Space: India launched Aditya-L1, the first solar exploration probe


By John

India launched the satellite with the solar observation probe. The launch, broadcast live, took place from the island of Sriharikota and is the result of activities conducted by Isro, the Indian space agency.

The Indian space agency aims to increasingly establish itself as a space power: today, in fact, a week after its successful uncrewed landing on the Moonthe launch of the probe to study the Sun. Aditya-L1 will carry scientific instruments to observe the outer layers of the Sun and will leave at 11:50 (6:20 Italian) for a four-month journey.
The United States and the European Space Agency (ESA) have sent numerous probes to the center of the solar system, starting with NASA’s Pioneer program in the 1960s. But if successful, the Indian Space Research Organization’s (ISRO) latest mission will be the first by an Asian nation to be placed into solar orbit.

“It’s a challenging mission for India,” astrophysicist Somak Raychaudhury told broadcaster NDTV. The scientist then explained that the mission’s probe will study coronal mass ejections, a periodic phenomenon that sees huge discharges of plasma and magnetic energy from the Sun’s atmosphere. These explosions are so powerful that they can reach Earth and potentially disrupt operations of satellites.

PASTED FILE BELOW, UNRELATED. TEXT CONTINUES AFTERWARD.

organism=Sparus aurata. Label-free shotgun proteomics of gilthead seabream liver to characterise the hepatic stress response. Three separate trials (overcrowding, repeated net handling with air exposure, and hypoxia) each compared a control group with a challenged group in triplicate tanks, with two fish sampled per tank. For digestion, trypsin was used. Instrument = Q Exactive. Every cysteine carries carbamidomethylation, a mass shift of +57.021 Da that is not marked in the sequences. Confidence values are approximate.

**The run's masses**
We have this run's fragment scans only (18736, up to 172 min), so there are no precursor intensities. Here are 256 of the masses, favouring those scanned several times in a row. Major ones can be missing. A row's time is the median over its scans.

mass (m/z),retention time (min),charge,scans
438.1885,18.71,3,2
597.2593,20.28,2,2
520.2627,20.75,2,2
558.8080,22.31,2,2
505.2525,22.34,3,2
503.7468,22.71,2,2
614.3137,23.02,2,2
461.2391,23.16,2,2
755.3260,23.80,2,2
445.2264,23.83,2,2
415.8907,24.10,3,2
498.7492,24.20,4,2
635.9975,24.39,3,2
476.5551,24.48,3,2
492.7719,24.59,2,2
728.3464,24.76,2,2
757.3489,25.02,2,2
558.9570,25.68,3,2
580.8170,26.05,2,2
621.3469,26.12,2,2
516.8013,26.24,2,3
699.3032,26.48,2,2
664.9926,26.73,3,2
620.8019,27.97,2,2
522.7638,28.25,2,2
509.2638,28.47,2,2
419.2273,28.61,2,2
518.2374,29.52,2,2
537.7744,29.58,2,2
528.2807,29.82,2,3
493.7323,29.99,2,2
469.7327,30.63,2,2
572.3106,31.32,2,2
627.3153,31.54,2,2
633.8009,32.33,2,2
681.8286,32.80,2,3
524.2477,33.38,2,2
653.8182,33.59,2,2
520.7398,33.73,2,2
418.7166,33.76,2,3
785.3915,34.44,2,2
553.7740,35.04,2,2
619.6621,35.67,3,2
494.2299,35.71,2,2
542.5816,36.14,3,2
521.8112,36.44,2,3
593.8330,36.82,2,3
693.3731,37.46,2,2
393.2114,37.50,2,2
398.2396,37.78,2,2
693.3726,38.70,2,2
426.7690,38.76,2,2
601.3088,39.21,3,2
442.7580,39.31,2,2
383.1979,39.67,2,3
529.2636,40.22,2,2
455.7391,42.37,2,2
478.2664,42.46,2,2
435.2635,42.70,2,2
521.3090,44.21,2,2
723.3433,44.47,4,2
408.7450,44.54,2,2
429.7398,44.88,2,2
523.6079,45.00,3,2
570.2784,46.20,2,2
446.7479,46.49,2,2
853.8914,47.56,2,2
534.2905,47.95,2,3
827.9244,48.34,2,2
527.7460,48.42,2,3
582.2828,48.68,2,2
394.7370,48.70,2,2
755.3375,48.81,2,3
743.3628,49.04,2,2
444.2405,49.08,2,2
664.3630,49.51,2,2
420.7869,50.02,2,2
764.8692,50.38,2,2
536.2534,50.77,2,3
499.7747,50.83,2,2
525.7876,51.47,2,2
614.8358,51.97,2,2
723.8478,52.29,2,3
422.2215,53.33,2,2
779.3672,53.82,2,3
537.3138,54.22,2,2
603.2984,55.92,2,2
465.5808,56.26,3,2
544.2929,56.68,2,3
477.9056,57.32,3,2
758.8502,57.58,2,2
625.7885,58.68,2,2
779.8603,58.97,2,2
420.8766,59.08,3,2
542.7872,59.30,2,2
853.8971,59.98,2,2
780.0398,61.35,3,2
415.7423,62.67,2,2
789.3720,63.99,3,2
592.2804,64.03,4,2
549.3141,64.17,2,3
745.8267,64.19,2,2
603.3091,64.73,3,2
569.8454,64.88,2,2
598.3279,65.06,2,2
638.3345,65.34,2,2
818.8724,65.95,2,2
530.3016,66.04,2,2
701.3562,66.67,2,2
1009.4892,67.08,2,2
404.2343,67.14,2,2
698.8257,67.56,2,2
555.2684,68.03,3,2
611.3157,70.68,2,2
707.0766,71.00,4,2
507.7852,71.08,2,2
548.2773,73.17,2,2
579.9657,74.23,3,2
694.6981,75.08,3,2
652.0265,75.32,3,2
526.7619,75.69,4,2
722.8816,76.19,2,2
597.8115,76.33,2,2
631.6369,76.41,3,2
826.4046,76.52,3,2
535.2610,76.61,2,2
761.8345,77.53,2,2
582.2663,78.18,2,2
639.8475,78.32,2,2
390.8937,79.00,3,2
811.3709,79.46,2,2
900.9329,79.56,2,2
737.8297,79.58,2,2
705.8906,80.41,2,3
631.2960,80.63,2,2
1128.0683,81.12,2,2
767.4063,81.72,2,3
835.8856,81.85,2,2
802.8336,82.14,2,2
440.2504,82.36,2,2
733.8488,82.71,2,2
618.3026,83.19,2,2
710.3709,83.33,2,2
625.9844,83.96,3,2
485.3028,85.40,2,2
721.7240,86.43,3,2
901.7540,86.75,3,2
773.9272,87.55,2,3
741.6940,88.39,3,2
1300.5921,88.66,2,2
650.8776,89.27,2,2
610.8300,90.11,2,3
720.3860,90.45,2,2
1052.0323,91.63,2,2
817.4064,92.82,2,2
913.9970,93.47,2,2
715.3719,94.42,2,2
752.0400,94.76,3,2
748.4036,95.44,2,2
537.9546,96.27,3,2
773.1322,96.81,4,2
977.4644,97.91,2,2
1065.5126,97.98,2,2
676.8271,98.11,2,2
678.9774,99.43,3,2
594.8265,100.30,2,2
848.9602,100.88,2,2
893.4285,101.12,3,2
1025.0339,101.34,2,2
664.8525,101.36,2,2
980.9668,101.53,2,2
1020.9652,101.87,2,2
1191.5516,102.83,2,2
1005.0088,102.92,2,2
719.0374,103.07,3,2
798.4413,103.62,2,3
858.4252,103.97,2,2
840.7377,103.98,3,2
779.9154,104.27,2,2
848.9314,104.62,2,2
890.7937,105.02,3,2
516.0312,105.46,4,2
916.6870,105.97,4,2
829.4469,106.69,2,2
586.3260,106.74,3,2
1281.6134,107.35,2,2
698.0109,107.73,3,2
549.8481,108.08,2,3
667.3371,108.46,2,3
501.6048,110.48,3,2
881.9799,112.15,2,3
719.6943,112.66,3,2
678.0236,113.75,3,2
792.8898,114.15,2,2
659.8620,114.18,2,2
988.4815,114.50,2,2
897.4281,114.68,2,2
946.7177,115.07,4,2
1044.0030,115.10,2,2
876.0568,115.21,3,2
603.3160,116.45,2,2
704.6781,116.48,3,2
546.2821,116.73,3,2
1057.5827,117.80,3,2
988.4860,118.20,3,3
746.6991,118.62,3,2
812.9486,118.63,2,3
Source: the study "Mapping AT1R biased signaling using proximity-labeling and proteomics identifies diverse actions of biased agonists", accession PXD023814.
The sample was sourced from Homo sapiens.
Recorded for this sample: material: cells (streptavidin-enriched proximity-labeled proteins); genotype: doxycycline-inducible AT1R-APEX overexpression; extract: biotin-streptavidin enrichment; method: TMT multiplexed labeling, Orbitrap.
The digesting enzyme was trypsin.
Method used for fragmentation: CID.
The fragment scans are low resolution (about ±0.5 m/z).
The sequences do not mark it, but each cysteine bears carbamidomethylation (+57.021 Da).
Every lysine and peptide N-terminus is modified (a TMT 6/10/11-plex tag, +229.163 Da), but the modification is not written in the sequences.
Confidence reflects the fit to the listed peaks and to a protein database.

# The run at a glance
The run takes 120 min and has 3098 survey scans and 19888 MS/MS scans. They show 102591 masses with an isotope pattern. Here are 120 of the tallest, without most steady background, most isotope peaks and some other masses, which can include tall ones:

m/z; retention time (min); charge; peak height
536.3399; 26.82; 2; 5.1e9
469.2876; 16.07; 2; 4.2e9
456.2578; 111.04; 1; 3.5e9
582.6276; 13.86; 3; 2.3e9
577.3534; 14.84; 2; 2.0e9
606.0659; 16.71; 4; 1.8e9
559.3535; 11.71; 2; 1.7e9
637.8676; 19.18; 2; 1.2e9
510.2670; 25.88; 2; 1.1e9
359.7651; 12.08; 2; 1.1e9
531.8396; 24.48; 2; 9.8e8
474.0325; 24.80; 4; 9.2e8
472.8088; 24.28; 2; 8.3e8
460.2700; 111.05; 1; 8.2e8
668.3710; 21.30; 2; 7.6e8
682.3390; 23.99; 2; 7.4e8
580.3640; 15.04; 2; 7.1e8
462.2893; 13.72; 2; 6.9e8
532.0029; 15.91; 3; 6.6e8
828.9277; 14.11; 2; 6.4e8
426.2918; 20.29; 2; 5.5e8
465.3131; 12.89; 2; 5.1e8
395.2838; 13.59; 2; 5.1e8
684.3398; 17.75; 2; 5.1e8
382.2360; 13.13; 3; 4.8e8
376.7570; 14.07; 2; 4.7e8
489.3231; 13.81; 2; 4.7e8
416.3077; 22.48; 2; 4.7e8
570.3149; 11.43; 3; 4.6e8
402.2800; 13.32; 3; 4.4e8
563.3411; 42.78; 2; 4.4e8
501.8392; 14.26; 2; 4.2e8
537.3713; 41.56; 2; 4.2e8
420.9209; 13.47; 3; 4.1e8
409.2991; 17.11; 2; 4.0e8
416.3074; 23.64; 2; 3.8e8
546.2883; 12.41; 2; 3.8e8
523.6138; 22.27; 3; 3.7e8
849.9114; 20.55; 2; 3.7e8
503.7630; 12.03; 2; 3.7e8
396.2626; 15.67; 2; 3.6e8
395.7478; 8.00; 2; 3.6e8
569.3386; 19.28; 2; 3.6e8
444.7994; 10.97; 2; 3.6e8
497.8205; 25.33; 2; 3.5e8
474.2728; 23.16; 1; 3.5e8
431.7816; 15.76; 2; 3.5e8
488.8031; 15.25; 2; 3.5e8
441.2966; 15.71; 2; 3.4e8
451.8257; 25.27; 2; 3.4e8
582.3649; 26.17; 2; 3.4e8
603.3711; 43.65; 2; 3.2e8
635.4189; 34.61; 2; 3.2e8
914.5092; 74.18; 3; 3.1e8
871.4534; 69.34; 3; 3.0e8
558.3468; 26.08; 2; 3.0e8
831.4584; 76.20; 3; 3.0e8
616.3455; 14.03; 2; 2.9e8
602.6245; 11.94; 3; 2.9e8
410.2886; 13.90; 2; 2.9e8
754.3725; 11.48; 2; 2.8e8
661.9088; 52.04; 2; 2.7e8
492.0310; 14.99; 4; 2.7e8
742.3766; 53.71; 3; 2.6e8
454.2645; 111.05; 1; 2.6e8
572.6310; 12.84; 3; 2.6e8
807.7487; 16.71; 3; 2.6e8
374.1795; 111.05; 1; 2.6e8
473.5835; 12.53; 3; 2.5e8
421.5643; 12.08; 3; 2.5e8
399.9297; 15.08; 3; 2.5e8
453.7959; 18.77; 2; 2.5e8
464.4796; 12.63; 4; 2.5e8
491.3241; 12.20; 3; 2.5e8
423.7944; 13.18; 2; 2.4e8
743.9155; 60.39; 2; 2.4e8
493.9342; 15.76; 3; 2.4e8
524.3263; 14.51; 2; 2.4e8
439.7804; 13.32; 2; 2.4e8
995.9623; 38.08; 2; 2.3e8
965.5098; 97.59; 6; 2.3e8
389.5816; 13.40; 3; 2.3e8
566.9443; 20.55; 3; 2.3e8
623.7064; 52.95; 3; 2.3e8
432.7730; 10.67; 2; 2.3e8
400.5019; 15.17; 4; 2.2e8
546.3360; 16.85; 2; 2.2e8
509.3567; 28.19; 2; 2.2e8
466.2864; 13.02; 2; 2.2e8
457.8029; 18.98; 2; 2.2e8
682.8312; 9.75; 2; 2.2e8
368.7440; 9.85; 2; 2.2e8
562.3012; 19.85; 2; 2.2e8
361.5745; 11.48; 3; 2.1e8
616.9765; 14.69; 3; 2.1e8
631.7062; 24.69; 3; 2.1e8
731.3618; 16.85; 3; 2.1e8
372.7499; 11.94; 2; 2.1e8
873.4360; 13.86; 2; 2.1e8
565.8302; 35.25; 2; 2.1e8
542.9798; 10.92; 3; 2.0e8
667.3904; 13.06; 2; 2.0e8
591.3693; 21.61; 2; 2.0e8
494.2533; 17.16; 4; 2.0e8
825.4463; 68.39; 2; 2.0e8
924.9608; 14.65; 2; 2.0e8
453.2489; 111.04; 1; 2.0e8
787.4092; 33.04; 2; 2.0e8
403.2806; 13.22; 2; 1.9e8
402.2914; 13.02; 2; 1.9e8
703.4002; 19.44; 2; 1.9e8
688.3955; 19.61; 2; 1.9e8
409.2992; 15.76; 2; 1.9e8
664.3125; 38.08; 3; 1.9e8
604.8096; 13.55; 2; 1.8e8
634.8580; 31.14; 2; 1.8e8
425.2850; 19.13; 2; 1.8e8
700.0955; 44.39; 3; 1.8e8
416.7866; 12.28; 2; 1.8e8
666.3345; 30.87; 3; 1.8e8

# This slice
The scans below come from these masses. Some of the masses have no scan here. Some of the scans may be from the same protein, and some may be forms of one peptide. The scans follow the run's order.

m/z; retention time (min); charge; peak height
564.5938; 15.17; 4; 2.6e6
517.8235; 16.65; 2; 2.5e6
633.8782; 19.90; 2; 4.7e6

Aditya will help predict the phenomenon “and alert everyone so that the satellites can cut off their power,” he said. “It will also help us understand how these things happen and, in the future, we may not need an alert system.” Aditya – the name of the Hindu deity of the Sun – will travel 1.5 million kilometers (930,000 miles) to reach his destination.
It will ride on the ISRO-designed, 320-ton PSLV XL rocket that has been a mainstay of India’s space program and powered previous launches to the Moon and Mars. The mission also aims to shed light on the dynamics of several other solar phenomena by imaging and measuring particles in the Sun’s upper atmosphere.

India has consistently matched the achievements of established space powers at a fraction of their costs. The South Asian nation, in fact, has a space program with a relatively low budget, but which has grown significantly in size and momentum since it first sent a probe into orbit around the Moon in 2008. According to experts, India can keep costs low by copying and adapting existing technology and thanks to the abundance of highly skilled engineers who earn a fraction of the salaries of their foreign counterparts. Last month’s successful landing on the lunar surface – a feat previously achieved only by Russia, the United States and China – cost less than $75 million.

The touchdown was widely celebrated by the public, with prayer rituals to wish the success of the mission and school groups who followed the final descent from live broadcasts in the classrooms. India was the first Asian nation to put a satellite into orbit around Mars in 2014 and is expected to launch a three-day crewed mission into Earth orbit by next year. It also plans a joint mission with Japan to send another probe to the Moon by 2025 and an orbital mission to Venus within the next two years.